Author Meriel Larken reveals the top five places you simply shouldn't miss on a trip to the iconic lake
In Puno don't miss the MS Yavari (150ft). Built and disassembled in Victorian Britain (1862), the vessel was transported in boxes to Peru, then piecemeal by mules, over the Andes to Lake Titicaca (12,500ft), rebuilt and launched on Christmas Day 1870.
In 1914 her dried llama dung fired steam engine, was replaced by a Bolinder 4-cylinder hot bulb semi diesel which is, today, a collector’s piece.
The vessel, berthed behind the Sonesta Posada hotel, is open daily and Bed & Breakfast aboard, on the highest lake in the world, is an unforgettable (if slightly shaky) experience. Take a look at www.yavari.org.
Although the Uros floating islands are somewhat touristy, they are definitely amusing to visit; walking on a bed of matted totora reed is like walking on a soggy, spongy trampoline. Annually, totora is harvested and a fresh layer laid on top.
The colony of islands lies 30 minutes offshore from Puno port where boats are readily available. The Uros first built their islands to escape the Incas but have since become cheerful hosts eager to show off their totora homes, schools, church, shops and boats, and to sell their wares of which their embroideries are the most interesting.
In the north-eastern corner of the lake lies a jewel of an island called Suasi. After the pace and exertions of a typical Peruvian tour, this is the place to relax. Five acres of ecological perfection, where roses and dahlias flourish beside the native flora and the shy vicuña can be seen at close quarters.
From the highest point you can look out over the dark blue tranquil and sparkling lake, while at the shoreline it is clear blue and irresistible to the venturesome swimmer. Accessible by boat or road, the island’s Casa Andina hotel can arrange transport.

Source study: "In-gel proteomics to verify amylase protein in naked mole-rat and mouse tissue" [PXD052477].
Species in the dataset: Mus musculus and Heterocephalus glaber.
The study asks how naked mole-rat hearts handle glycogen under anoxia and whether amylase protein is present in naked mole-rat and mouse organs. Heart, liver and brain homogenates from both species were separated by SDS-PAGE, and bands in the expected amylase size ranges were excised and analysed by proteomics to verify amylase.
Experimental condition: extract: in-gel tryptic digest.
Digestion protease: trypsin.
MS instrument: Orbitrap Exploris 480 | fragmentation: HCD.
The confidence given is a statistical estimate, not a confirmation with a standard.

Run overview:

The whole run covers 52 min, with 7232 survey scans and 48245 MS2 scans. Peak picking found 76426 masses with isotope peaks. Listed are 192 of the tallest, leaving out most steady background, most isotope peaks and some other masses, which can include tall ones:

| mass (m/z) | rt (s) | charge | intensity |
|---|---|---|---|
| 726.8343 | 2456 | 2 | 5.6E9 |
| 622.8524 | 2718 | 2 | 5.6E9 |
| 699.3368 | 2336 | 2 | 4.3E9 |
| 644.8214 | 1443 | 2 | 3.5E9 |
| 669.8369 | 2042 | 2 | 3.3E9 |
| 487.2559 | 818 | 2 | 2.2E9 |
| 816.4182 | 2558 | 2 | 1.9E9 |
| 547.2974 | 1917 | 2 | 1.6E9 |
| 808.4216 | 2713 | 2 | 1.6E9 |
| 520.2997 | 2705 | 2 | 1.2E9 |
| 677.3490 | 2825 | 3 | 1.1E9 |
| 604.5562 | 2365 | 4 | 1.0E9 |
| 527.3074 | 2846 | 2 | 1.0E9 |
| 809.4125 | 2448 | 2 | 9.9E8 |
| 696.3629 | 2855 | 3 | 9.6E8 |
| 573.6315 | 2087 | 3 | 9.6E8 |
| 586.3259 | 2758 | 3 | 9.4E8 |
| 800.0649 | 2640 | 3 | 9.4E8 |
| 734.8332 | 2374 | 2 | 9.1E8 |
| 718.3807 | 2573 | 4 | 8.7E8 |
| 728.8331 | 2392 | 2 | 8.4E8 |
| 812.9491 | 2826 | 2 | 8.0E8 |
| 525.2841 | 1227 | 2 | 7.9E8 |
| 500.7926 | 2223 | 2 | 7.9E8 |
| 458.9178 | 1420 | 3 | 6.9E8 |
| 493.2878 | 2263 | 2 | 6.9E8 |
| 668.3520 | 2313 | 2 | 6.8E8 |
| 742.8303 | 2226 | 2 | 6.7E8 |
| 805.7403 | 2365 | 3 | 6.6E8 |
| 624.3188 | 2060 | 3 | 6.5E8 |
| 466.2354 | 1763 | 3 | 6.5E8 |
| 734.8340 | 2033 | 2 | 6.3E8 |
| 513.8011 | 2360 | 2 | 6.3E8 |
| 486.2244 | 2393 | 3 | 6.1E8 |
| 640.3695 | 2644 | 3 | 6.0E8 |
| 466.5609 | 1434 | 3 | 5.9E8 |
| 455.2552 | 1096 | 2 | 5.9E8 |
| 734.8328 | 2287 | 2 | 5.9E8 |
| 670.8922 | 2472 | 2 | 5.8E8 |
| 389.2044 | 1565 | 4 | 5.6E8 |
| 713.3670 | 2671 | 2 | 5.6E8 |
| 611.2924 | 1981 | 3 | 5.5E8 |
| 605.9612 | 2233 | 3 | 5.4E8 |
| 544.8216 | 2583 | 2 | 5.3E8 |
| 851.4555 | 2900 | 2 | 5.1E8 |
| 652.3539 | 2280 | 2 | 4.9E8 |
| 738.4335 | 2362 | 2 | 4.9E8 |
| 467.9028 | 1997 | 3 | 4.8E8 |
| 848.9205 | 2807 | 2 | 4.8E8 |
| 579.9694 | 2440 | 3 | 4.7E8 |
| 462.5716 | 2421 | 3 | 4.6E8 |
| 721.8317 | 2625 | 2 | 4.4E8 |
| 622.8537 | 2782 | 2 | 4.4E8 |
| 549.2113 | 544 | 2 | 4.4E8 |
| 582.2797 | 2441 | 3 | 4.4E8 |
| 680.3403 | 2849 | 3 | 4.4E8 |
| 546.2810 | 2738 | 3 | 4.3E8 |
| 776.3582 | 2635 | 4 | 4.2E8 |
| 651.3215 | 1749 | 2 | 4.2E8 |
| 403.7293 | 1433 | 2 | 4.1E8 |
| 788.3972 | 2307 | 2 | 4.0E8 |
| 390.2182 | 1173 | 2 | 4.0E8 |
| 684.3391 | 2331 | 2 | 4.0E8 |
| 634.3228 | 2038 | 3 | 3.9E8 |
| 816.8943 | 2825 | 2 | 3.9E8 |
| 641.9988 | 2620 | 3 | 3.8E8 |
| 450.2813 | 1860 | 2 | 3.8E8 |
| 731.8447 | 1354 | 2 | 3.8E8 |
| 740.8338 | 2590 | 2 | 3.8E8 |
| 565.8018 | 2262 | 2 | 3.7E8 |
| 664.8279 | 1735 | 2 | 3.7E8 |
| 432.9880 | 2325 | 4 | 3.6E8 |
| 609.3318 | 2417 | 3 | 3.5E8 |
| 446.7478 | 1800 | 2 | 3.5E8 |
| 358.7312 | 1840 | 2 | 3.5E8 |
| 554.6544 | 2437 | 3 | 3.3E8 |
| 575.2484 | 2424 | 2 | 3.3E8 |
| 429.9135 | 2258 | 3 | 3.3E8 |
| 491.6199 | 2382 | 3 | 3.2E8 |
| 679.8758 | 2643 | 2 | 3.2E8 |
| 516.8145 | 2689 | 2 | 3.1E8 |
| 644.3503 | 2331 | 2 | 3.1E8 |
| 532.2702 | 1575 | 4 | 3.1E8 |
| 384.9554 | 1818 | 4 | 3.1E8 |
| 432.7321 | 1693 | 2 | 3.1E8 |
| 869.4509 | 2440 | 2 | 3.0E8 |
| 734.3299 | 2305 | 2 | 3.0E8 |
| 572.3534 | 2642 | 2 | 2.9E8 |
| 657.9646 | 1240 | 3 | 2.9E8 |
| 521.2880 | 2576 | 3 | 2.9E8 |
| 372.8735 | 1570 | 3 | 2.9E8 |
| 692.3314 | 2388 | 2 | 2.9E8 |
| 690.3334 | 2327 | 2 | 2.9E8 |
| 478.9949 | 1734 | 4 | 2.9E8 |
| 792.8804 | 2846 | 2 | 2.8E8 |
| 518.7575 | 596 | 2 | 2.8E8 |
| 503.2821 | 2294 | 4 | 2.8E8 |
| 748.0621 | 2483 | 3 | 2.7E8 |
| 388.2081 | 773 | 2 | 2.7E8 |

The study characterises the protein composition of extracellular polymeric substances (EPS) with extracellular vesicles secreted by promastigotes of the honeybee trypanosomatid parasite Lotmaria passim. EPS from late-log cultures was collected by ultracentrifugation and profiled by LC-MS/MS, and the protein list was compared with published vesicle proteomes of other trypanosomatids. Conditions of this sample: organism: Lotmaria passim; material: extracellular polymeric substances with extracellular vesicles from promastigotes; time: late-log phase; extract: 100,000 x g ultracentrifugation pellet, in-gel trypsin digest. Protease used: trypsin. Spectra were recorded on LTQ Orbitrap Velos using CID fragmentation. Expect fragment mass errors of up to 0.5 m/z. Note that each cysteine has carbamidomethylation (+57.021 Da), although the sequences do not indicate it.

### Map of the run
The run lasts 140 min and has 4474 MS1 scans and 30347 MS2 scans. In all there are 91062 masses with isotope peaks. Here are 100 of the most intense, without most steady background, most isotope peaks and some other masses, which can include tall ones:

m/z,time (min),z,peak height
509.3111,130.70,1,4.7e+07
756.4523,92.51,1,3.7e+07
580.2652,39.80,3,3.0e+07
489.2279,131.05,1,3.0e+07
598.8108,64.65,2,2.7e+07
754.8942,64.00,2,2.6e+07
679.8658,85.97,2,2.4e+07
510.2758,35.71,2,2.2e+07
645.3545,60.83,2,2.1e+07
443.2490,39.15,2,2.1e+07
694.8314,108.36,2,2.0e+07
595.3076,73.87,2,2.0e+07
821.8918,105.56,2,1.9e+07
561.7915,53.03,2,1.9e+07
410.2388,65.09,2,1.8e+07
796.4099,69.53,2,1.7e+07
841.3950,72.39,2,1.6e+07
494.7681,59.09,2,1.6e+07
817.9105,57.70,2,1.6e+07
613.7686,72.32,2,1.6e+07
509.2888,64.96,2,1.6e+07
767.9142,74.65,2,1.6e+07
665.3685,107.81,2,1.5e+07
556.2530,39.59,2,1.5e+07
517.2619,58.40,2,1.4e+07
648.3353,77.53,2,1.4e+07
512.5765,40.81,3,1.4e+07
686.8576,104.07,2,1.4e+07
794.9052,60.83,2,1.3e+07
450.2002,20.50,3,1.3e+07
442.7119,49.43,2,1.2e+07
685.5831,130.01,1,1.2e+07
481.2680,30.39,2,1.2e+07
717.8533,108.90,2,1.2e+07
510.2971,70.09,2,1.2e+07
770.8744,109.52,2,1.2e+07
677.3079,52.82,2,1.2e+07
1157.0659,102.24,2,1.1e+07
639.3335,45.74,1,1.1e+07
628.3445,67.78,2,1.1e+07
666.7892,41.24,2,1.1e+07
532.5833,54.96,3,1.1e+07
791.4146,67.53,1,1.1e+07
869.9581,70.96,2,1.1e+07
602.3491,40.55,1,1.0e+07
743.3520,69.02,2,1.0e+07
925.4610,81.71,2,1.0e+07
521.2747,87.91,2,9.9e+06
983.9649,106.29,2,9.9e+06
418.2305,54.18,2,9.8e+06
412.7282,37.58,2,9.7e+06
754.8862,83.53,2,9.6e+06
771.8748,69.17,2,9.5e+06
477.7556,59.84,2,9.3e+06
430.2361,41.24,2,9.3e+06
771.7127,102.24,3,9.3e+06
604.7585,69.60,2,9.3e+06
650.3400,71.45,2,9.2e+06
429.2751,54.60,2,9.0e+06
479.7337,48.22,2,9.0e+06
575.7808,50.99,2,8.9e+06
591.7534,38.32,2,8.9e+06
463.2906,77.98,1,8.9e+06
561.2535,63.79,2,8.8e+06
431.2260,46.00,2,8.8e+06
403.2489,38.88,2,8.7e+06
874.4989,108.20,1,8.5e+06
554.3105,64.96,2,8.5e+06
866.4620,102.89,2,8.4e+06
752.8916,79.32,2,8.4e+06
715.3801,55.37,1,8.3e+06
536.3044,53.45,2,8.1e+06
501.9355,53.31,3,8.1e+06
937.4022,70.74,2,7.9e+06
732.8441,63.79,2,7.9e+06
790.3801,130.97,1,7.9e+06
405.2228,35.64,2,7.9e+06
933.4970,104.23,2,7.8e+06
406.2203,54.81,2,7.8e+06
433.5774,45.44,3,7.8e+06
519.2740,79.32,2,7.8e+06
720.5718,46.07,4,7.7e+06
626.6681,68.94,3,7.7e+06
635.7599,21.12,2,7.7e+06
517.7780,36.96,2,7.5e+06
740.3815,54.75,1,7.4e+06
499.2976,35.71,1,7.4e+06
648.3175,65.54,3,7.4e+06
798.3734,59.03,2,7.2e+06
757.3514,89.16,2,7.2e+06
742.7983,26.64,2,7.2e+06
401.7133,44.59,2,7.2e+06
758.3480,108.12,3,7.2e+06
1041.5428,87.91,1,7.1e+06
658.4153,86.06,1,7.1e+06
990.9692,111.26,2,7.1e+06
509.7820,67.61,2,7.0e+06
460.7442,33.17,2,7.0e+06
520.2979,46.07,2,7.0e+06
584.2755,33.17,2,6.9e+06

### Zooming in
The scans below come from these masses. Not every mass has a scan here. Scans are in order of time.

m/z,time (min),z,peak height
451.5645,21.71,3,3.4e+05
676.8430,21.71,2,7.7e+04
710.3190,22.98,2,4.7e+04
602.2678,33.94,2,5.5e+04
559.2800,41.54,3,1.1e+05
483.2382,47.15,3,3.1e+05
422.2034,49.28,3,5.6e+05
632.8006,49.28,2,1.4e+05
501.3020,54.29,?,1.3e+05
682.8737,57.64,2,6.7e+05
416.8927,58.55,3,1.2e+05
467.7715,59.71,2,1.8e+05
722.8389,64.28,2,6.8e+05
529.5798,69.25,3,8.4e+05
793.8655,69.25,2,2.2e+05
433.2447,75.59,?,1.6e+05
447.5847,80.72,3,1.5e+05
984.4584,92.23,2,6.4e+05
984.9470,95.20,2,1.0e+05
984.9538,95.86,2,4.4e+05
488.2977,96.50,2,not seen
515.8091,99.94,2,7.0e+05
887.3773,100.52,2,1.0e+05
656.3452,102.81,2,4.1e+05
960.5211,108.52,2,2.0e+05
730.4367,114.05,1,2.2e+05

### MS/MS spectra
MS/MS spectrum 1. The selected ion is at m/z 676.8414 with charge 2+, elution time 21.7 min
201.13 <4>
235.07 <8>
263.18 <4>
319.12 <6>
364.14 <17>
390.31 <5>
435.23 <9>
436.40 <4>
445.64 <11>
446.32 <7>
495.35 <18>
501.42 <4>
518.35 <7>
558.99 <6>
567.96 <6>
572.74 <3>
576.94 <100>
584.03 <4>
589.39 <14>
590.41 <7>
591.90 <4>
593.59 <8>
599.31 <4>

The road from Puno to Bolivia runs along the lake between colourful smallholdings of russet-coloured quinoa, blue-flowering tarwi (lupin) and purple-flowering potato plants, many also supporting a donkey and a handful of cows or sheep.
On the way, the town of Juli boasts four noteworthy mestizo-baroque churches of which San Pedro, in the main square, is the best preserved. Inspired by the Dominicans and Jesuits in the 16th and 17th centuries and built by the Indians they are a stunning showcase of indigenous art. Further along, the 18th century church in Pomata is exceptional for its translucent alabaster windows and ornately carved doorway.
Entering Bolivia via the little lakeside town of Copacabana, the ‘must-see’ is the spectacular and snow-white basilica of the Virgin of the Candelaria and its beautiful courtyard.
For the energetic, a quick run up the Cerro Calvario is rewarded by a grand overview of the lake and a first sighting of the Island of the Sun, the legendary birthplace of the Incas.
It is worth staying overnight on the island to explore its Inca sites and visit the neighbouring Island of the Moon. Pick up a hire car and with a few days to spare, explore the villages on the eastern shore, which are rarely visited and a real joy for that.
Author Meriel Larken reveals the remarkable story of the Victorian vessel – the MS Yavari – in her new book The Ship, The Lady and The Lake. Meriel is also founder of the The Yavari Project – an organisation working towards restoration of the MS Yavari, including improving the standards of safety and accommodation to fit 40 passengers for an alternative experience on the highest lake in the world.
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